The next bump up in capability is the Orion AstroView Equatorial mount ($250) to which you must add the single or dual drive ($140, recommended) motors for a total outlay of about $390. It’s carry weight is around 31 pounds including batteries but it can handle 12 pounds of payload and you may not need to use all 12 pounds of counterweight. Orion does have mounts in between, but I say skip ’em.  The disadvantage here is that it really can’t take a telescope, there is no autoguider port, and no “GoTo”. But it does come with a polar alignment scope. Tracking accuracy at sidereal rate is pretty good. I haven’t pushed the mount beyond 450 mm so I can’t make final conclusions. One advantage over a normal “tripod” is that the extra weight makes this solution much more stable than a conventional tripod. The latitudes range for use is 18-63 degrees. With some finagling I was able to physically get the angle down to 0 degrees – but you can’t track the RA axis at that angle. Two more drawbacks are that the tripod is lightweight aluminum square tubing with a plastic clamp – it’s begging to fail from overtightening, and the drive motor connectors stick out like sacrificial lambs begging to be broken off when placed down on a hard surface incorrectly.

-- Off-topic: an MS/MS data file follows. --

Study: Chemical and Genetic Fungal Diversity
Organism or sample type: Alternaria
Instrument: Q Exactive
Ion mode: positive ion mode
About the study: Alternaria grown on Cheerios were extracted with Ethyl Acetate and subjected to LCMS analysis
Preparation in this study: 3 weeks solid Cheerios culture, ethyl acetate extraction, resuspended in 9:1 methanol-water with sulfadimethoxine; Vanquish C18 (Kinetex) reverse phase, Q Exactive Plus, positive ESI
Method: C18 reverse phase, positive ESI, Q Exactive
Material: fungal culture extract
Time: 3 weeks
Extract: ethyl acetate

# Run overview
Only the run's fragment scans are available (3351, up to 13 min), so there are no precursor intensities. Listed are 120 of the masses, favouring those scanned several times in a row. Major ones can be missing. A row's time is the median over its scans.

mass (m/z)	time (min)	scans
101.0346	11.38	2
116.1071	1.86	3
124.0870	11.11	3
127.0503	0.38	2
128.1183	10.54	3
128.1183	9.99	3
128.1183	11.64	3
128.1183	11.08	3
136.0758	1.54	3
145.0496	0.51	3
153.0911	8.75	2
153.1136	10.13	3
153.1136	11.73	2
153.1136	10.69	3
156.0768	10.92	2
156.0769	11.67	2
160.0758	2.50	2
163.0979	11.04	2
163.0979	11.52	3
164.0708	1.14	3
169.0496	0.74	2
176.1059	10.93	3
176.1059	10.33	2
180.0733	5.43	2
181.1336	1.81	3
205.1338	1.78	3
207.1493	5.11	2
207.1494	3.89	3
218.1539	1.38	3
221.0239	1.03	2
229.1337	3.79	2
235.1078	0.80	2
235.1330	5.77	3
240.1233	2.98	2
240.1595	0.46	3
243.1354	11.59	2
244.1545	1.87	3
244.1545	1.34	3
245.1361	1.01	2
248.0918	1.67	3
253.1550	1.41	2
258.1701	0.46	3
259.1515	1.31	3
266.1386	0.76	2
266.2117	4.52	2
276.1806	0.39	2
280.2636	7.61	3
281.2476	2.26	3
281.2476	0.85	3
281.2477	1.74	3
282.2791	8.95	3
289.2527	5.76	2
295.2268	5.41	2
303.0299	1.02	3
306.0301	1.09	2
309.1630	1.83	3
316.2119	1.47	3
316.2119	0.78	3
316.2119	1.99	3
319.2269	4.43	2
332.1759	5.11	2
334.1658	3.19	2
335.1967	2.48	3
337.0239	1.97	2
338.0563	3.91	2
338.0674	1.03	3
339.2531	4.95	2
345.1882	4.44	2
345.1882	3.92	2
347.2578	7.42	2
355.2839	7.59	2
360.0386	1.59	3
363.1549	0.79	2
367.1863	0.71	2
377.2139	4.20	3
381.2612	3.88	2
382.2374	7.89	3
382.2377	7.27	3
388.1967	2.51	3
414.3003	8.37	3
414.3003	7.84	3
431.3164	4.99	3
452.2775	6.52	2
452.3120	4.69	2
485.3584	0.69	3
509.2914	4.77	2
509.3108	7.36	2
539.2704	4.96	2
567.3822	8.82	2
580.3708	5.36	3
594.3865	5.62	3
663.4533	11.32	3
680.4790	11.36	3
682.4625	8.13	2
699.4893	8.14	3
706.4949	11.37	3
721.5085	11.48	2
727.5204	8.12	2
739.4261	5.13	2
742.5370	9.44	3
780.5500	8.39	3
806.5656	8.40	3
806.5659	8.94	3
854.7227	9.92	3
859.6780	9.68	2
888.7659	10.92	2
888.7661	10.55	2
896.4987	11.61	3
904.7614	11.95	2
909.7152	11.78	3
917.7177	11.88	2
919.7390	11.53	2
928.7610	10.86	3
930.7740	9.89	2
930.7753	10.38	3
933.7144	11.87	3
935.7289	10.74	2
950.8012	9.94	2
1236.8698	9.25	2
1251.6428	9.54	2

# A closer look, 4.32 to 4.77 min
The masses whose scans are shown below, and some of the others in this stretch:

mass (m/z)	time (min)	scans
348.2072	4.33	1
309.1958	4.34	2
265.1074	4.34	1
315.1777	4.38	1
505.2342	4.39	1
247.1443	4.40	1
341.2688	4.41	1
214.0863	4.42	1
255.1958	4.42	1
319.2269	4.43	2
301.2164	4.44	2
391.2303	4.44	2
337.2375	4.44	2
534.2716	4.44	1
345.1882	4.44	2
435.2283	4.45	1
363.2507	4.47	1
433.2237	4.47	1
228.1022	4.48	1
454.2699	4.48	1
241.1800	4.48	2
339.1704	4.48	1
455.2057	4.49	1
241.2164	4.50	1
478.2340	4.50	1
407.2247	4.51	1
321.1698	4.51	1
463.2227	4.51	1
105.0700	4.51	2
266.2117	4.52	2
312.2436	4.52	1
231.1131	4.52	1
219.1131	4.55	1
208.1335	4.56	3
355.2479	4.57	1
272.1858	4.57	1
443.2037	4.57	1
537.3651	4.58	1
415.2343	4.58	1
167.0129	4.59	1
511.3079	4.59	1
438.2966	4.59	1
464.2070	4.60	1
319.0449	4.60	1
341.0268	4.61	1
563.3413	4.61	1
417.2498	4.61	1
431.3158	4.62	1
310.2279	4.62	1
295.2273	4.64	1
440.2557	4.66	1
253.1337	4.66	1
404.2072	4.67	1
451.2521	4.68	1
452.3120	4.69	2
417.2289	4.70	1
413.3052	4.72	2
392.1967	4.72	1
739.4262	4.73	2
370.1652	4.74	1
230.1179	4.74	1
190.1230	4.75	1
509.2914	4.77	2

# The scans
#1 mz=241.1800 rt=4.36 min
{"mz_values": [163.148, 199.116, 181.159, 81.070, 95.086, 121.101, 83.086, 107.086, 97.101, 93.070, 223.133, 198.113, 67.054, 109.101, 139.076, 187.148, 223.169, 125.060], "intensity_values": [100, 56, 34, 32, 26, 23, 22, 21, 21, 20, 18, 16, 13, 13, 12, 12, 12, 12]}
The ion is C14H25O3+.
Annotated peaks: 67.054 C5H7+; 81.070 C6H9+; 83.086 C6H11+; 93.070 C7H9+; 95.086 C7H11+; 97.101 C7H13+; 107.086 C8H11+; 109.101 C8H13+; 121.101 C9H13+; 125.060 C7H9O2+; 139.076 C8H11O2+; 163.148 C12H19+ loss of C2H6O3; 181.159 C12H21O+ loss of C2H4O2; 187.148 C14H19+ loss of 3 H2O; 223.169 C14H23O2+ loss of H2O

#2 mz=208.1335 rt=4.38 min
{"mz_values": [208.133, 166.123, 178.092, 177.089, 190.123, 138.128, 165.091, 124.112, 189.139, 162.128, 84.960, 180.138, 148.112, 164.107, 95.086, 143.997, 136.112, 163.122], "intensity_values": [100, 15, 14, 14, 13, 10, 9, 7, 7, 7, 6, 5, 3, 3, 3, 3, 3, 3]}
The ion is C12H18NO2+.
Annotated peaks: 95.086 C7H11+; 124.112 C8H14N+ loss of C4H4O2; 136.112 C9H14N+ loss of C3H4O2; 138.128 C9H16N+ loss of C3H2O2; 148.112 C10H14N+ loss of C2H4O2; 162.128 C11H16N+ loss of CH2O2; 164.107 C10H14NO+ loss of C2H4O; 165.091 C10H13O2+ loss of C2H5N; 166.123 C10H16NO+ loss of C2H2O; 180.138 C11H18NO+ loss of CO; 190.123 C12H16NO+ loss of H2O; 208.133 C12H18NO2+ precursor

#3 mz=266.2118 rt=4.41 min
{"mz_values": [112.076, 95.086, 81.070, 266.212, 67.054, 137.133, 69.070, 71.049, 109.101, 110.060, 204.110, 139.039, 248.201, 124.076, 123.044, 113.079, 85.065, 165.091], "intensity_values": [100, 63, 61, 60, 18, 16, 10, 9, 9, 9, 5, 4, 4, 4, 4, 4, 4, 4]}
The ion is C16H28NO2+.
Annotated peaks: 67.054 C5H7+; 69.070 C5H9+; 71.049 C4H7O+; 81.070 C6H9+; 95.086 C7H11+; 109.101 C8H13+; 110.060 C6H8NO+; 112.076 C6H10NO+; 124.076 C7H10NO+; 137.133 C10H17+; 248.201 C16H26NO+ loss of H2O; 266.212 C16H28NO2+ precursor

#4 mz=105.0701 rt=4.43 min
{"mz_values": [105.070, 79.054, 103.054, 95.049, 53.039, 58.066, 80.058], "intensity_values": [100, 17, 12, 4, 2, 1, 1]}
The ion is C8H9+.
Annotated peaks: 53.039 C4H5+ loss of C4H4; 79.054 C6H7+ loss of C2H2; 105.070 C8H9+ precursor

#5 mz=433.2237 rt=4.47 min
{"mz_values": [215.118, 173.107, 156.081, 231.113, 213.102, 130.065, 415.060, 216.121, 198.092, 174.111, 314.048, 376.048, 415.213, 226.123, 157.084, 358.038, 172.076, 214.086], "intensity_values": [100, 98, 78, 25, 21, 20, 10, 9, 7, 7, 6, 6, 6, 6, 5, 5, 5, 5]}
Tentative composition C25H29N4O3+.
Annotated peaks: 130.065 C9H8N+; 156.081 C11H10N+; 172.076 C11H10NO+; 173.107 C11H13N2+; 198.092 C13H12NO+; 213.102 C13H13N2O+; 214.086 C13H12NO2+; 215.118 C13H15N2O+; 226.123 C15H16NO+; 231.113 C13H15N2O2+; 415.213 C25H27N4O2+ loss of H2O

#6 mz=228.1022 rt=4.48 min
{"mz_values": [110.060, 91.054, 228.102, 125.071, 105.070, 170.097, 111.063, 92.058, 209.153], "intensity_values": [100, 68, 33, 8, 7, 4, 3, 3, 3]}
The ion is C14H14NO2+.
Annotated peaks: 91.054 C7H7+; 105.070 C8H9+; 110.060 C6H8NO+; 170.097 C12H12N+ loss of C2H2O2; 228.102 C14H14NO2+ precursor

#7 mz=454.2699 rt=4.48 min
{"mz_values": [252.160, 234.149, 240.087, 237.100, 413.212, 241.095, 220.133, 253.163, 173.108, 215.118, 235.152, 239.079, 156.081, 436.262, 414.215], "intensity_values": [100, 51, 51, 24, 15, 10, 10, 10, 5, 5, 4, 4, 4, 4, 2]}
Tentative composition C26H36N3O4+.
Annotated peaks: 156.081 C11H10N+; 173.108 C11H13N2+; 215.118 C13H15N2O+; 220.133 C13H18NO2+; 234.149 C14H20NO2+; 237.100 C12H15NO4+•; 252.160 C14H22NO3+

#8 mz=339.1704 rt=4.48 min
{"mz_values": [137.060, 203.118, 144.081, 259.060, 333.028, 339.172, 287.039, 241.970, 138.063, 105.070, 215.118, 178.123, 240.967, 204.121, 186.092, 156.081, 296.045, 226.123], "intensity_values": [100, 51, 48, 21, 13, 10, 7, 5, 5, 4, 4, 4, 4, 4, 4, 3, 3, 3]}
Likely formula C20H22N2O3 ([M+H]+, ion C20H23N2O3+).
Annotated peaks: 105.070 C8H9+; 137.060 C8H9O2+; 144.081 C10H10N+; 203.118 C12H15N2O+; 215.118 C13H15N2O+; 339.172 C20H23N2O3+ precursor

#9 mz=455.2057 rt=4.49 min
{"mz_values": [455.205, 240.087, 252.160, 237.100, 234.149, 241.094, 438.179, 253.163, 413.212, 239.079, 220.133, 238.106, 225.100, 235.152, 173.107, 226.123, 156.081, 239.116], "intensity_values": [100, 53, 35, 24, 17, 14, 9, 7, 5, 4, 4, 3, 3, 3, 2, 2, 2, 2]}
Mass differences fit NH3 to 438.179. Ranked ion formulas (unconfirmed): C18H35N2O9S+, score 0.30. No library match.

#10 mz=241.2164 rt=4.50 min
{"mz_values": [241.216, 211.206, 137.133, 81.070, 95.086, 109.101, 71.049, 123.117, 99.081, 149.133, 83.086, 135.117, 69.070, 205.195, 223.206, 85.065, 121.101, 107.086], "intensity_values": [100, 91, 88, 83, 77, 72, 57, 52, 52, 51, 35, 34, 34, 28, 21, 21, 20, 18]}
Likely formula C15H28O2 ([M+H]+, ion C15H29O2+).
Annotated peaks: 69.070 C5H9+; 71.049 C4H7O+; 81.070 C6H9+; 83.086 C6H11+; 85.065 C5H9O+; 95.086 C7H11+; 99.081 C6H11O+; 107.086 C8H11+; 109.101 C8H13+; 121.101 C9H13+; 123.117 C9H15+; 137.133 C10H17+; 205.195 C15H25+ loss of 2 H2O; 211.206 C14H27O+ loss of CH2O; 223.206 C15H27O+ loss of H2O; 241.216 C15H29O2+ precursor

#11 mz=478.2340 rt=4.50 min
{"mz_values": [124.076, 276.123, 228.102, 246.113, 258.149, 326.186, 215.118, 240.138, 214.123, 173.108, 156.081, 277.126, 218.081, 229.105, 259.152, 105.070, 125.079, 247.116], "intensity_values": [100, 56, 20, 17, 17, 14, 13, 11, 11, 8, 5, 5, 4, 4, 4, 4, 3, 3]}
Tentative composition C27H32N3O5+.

Approach C: Serious Astrophotographer